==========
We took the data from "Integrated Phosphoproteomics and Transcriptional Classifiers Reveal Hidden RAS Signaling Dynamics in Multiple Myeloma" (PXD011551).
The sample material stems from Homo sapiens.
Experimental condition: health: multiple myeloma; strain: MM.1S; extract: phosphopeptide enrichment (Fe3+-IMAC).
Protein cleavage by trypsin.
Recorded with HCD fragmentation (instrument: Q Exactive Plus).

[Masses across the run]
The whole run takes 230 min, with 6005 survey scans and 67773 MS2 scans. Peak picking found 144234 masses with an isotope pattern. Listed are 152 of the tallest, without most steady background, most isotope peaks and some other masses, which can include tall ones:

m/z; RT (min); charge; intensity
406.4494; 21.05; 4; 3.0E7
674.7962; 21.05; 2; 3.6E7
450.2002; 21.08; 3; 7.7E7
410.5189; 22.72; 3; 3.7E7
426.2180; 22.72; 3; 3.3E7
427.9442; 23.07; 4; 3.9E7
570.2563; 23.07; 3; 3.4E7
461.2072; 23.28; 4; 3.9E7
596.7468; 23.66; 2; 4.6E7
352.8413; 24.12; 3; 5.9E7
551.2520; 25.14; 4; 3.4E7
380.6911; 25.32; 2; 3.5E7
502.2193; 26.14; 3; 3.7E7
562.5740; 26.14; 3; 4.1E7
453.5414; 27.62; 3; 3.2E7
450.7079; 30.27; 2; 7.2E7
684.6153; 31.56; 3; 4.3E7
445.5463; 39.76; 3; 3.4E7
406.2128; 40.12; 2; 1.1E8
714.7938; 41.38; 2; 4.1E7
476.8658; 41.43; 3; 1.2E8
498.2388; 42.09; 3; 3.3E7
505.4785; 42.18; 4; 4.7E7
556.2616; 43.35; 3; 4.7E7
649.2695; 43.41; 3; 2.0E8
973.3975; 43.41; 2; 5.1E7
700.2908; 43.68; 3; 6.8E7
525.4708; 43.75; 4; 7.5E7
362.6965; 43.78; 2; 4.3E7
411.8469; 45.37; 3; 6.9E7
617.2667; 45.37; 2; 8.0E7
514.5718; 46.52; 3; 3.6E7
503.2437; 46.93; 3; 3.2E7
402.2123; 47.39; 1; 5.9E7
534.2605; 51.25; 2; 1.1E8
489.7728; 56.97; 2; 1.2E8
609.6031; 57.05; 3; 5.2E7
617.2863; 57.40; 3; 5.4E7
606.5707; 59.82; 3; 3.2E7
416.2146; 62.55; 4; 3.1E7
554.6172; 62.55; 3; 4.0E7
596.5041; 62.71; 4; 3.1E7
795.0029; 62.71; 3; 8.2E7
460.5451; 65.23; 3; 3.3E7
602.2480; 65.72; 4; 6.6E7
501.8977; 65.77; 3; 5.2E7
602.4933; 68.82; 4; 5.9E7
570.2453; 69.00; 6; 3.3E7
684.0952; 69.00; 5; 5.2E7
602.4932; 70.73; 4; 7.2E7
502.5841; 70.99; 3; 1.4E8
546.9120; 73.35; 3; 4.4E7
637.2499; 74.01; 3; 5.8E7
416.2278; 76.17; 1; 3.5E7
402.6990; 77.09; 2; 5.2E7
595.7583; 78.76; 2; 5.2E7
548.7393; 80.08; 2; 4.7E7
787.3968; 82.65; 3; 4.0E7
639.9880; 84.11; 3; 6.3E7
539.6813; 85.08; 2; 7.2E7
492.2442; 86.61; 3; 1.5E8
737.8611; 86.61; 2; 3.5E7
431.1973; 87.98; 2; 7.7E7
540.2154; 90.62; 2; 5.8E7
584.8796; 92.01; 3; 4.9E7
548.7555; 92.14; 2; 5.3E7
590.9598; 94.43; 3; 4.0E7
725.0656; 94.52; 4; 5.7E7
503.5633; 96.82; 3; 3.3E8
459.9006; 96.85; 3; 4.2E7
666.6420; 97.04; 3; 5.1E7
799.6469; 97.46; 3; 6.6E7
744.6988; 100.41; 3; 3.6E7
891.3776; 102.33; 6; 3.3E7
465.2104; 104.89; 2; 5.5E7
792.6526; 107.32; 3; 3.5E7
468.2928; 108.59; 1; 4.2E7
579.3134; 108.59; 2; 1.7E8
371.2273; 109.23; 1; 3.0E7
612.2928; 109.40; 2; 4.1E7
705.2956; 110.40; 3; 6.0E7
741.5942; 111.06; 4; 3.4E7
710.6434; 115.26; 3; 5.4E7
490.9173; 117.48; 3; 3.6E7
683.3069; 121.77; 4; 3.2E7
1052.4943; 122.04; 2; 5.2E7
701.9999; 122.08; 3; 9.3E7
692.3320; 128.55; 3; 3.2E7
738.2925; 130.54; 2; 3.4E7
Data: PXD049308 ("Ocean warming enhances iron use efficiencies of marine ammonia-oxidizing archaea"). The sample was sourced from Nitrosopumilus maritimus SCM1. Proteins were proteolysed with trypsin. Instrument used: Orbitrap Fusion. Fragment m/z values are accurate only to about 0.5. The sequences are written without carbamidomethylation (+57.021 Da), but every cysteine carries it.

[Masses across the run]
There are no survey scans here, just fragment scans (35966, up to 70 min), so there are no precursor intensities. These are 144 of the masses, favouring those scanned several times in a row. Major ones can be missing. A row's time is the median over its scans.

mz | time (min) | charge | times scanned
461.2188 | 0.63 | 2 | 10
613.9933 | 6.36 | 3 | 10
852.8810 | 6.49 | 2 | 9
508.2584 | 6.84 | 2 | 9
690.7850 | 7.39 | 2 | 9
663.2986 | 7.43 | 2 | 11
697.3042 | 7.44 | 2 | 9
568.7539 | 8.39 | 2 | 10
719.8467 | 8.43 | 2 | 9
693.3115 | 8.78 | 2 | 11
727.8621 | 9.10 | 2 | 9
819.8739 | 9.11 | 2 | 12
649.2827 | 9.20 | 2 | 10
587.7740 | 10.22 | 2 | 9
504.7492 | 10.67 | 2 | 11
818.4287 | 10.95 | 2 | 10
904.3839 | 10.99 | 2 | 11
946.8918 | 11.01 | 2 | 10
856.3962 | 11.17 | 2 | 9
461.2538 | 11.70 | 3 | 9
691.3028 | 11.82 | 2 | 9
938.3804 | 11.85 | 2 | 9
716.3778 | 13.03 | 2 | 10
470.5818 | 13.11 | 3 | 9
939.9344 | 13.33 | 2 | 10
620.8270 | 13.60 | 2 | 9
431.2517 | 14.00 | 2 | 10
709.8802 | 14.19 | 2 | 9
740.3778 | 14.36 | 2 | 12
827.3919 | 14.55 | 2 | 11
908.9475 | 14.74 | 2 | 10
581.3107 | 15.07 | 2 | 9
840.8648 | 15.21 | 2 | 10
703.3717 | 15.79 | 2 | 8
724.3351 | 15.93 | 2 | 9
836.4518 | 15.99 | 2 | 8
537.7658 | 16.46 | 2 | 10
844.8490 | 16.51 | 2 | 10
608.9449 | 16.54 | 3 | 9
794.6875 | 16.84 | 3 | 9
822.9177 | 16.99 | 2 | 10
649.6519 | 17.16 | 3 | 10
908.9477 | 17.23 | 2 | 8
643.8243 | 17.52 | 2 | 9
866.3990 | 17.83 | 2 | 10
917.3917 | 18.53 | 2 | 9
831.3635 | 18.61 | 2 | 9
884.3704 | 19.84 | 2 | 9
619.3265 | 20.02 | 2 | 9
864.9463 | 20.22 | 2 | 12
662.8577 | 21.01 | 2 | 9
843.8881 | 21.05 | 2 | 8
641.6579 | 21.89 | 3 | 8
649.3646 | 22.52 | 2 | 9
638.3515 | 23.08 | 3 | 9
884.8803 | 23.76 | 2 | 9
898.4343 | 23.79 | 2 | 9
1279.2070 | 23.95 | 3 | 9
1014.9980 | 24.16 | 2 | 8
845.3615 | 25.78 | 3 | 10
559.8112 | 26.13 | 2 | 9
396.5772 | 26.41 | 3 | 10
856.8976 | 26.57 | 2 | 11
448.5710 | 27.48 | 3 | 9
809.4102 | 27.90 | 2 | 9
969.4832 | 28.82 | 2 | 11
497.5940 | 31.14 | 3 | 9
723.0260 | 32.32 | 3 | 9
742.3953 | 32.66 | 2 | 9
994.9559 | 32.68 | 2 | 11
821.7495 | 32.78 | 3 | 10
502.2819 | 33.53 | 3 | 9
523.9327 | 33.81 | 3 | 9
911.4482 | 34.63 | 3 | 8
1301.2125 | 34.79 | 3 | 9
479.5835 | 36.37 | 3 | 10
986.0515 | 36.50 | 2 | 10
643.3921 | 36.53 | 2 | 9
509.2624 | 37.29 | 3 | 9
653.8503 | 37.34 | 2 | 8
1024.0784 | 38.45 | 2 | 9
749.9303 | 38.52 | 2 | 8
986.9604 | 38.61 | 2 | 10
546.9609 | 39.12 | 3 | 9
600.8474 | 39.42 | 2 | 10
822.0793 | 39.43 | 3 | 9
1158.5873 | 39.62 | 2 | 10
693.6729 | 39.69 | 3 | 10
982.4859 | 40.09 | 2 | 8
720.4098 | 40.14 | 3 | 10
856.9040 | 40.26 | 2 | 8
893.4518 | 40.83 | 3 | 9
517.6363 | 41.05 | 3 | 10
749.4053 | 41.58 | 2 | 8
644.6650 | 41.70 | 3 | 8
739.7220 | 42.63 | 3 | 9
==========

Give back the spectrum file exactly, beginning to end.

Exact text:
We took the data from "Integrated Phosphoproteomics and Transcriptional Classifiers Reveal Hidden RAS Signaling Dynamics in Multiple Myeloma" (PXD011551).
The sample material stems from Homo sapiens.
Experimental condition: health: multiple myeloma; strain: MM.1S; extract: phosphopeptide enrichment (Fe3+-IMAC).
Protein cleavage by trypsin.
Recorded with HCD fragmentation (instrument: Q Exactive Plus).

[Masses across the run]
The whole run takes 230 min, with 6005 survey scans and 67773 MS2 scans. Peak picking found 144234 masses with an isotope pattern. Listed are 152 of the tallest, without most steady background, most isotope peaks and some other masses, which can include tall ones:

m/z; RT (min); charge; intensity
406.4494; 21.05; 4; 3.0E7
674.7962; 21.05; 2; 3.6E7
450.2002; 21.08; 3; 7.7E7
410.5189; 22.72; 3; 3.7E7
426.2180; 22.72; 3; 3.3E7
427.9442; 23.07; 4; 3.9E7
570.2563; 23.07; 3; 3.4E7
461.2072; 23.28; 4; 3.9E7
596.7468; 23.66; 2; 4.6E7
352.8413; 24.12; 3; 5.9E7
551.2520; 25.14; 4; 3.4E7
380.6911; 25.32; 2; 3.5E7
502.2193; 26.14; 3; 3.7E7
562.5740; 26.14; 3; 4.1E7
453.5414; 27.62; 3; 3.2E7
450.7079; 30.27; 2; 7.2E7
684.6153; 31.56; 3; 4.3E7
445.5463; 39.76; 3; 3.4E7
406.2128; 40.12; 2; 1.1E8
714.7938; 41.38; 2; 4.1E7
476.8658; 41.43; 3; 1.2E8
498.2388; 42.09; 3; 3.3E7
505.4785; 42.18; 4; 4.7E7
556.2616; 43.35; 3; 4.7E7
649.2695; 43.41; 3; 2.0E8
973.3975; 43.41; 2; 5.1E7
700.2908; 43.68; 3; 6.8E7
525.4708; 43.75; 4; 7.5E7
362.6965; 43.78; 2; 4.3E7
411.8469; 45.37; 3; 6.9E7
617.2667; 45.37; 2; 8.0E7
514.5718; 46.52; 3; 3.6E7
503.2437; 46.93; 3; 3.2E7
402.2123; 47.39; 1; 5.9E7
534.2605; 51.25; 2; 1.1E8
489.7728; 56.97; 2; 1.2E8
609.6031; 57.05; 3; 5.2E7
617.2863; 57.40; 3; 5.4E7
606.5707; 59.82; 3; 3.2E7
416.2146; 62.55; 4; 3.1E7
554.6172; 62.55; 3; 4.0E7
596.5041; 62.71; 4; 3.1E7
795.0029; 62.71; 3; 8.2E7
460.5451; 65.23; 3; 3.3E7
602.2480; 65.72; 4; 6.6E7
501.8977; 65.77; 3; 5.2E7
602.4933; 68.82; 4; 5.9E7
570.2453; 69.00; 6; 3.3E7
684.0952; 69.00; 5; 5.2E7
602.4932; 70.73; 4; 7.2E7
502.5841; 70.99; 3; 1.4E8
546.9120; 73.35; 3; 4.4E7
637.2499; 74.01; 3; 5.8E7
416.2278; 76.17; 1; 3.5E7
402.6990; 77.09; 2; 5.2E7
595.7583; 78.76; 2; 5.2E7
548.7393; 80.08; 2; 4.7E7
787.3968; 82.65; 3; 4.0E7
639.9880; 84.11; 3; 6.3E7
539.6813; 85.08; 2; 7.2E7
492.2442; 86.61; 3; 1.5E8
737.8611; 86.61; 2; 3.5E7
431.1973; 87.98; 2; 7.7E7
540.2154; 90.62; 2; 5.8E7
584.8796; 92.01; 3; 4.9E7
548.7555; 92.14; 2; 5.3E7
590.9598; 94.43; 3; 4.0E7
725.0656; 94.52; 4; 5.7E7
503.5633; 96.82; 3; 3.3E8
459.9006; 96.85; 3; 4.2E7
666.6420; 97.04; 3; 5.1E7
799.6469; 97.46; 3; 6.6E7
744.6988; 100.41; 3; 3.6E7
891.3776; 102.33; 6; 3.3E7
465.2104; 104.89; 2; 5.5E7
792.6526; 107.32; 3; 3.5E7
468.2928; 108.59; 1; 4.2E7
579.3134; 108.59; 2; 1.7E8
371.2273; 109.23; 1; 3.0E7
612.2928; 109.40; 2; 4.1E7
705.2956; 110.40; 3; 6.0E7
741.5942; 111.06; 4; 3.4E7
710.6434; 115.26; 3; 5.4E7
490.9173; 117.48; 3; 3.6E7
683.3069; 121.77; 4; 3.2E7
1052.4943; 122.04; 2; 5.2E7
701.9999; 122.08; 3; 9.3E7
692.3320; 128.55; 3; 3.2E7
738.2925; 130.54; 2; 3.4E7
Data: PXD049308 ("Ocean warming enhances iron use efficiencies of marine ammonia-oxidizing archaea"). The sample was sourced from Nitrosopumilus maritimus SCM1. Proteins were proteolysed with trypsin. Instrument used: Orbitrap Fusion. Fragment m/z values are accurate only to about 0.5. The sequences are written without carbamidomethylation (+57.021 Da), but every cysteine carries it.

[Masses across the run]
There are no survey scans here, just fragment scans (35966, up to 70 min), so there are no precursor intensities. These are 144 of the masses, favouring those scanned several times in a row. Major ones can be missing. A row's time is the median over its scans.

mz | time (min) | charge | times scanned
461.2188 | 0.63 | 2 | 10
613.9933 | 6.36 | 3 | 10
852.8810 | 6.49 | 2 | 9
508.2584 | 6.84 | 2 | 9
690.7850 | 7.39 | 2 | 9
663.2986 | 7.43 | 2 | 11
697.3042 | 7.44 | 2 | 9
568.7539 | 8.39 | 2 | 10
719.8467 | 8.43 | 2 | 9
693.3115 | 8.78 | 2 | 11
727.8621 | 9.10 | 2 | 9
819.8739 | 9.11 | 2 | 12
649.2827 | 9.20 | 2 | 10
587.7740 | 10.22 | 2 | 9
504.7492 | 10.67 | 2 | 11
818.4287 | 10.95 | 2 | 10
904.3839 | 10.99 | 2 | 11
946.8918 | 11.01 | 2 | 10
856.3962 | 11.17 | 2 | 9
461.2538 | 11.70 | 3 | 9
691.3028 | 11.82 | 2 | 9
938.3804 | 11.85 | 2 | 9
716.3778 | 13.03 | 2 | 10
470.5818 | 13.11 | 3 | 9
939.9344 | 13.33 | 2 | 10
620.8270 | 13.60 | 2 | 9
431.2517 | 14.00 | 2 | 10
709.8802 | 14.19 | 2 | 9
740.3778 | 14.36 | 2 | 12
827.3919 | 14.55 | 2 | 11
908.9475 | 14.74 | 2 | 10
581.3107 | 15.07 | 2 | 9
840.8648 | 15.21 | 2 | 10
703.3717 | 15.79 | 2 | 8
724.3351 | 15.93 | 2 | 9
836.4518 | 15.99 | 2 | 8
537.7658 | 16.46 | 2 | 10
844.8490 | 16.51 | 2 | 10
608.9449 | 16.54 | 3 | 9
794.6875 | 16.84 | 3 | 9
822.9177 | 16.99 | 2 | 10
649.6519 | 17.16 | 3 | 10
908.9477 | 17.23 | 2 | 8
643.8243 | 17.52 | 2 | 9
866.3990 | 17.83 | 2 | 10
917.3917 | 18.53 | 2 | 9
831.3635 | 18.61 | 2 | 9
884.3704 | 19.84 | 2 | 9
619.3265 | 20.02 | 2 | 9
864.9463 | 20.22 | 2 | 12
662.8577 | 21.01 | 2 | 9
843.8881 | 21.05 | 2 | 8
641.6579 | 21.89 | 3 | 8
649.3646 | 22.52 | 2 | 9
638.3515 | 23.08 | 3 | 9
884.8803 | 23.76 | 2 | 9
898.4343 | 23.79 | 2 | 9
1279.2070 | 23.95 | 3 | 9
1014.9980 | 24.16 | 2 | 8
845.3615 | 25.78 | 3 | 10
559.8112 | 26.13 | 2 | 9
396.5772 | 26.41 | 3 | 10
856.8976 | 26.57 | 2 | 11
448.5710 | 27.48 | 3 | 9
809.4102 | 27.90 | 2 | 9
969.4832 | 28.82 | 2 | 11
497.5940 | 31.14 | 3 | 9
723.0260 | 32.32 | 3 | 9
742.3953 | 32.66 | 2 | 9
994.9559 | 32.68 | 2 | 11
821.7495 | 32.78 | 3 | 10
502.2819 | 33.53 | 3 | 9
523.9327 | 33.81 | 3 | 9
911.4482 | 34.63 | 3 | 8
1301.2125 | 34.79 | 3 | 9
479.5835 | 36.37 | 3 | 10
986.0515 | 36.50 | 2 | 10
643.3921 | 36.53 | 2 | 9
509.2624 | 37.29 | 3 | 9
653.8503 | 37.34 | 2 | 8
1024.0784 | 38.45 | 2 | 9
749.9303 | 38.52 | 2 | 8
986.9604 | 38.61 | 2 | 10
546.9609 | 39.12 | 3 | 9
600.8474 | 39.42 | 2 | 10
822.0793 | 39.43 | 3 | 9
1158.5873 | 39.62 | 2 | 10
693.6729 | 39.69 | 3 | 10
982.4859 | 40.09 | 2 | 8
720.4098 | 40.14 | 3 | 10
856.9040 | 40.26 | 2 | 8
893.4518 | 40.83 | 3 | 9
517.6363 | 41.05 | 3 | 10
749.4053 | 41.58 | 2 | 8
644.6650 | 41.70 | 3 | 8
739.7220 | 42.63 | 3 | 9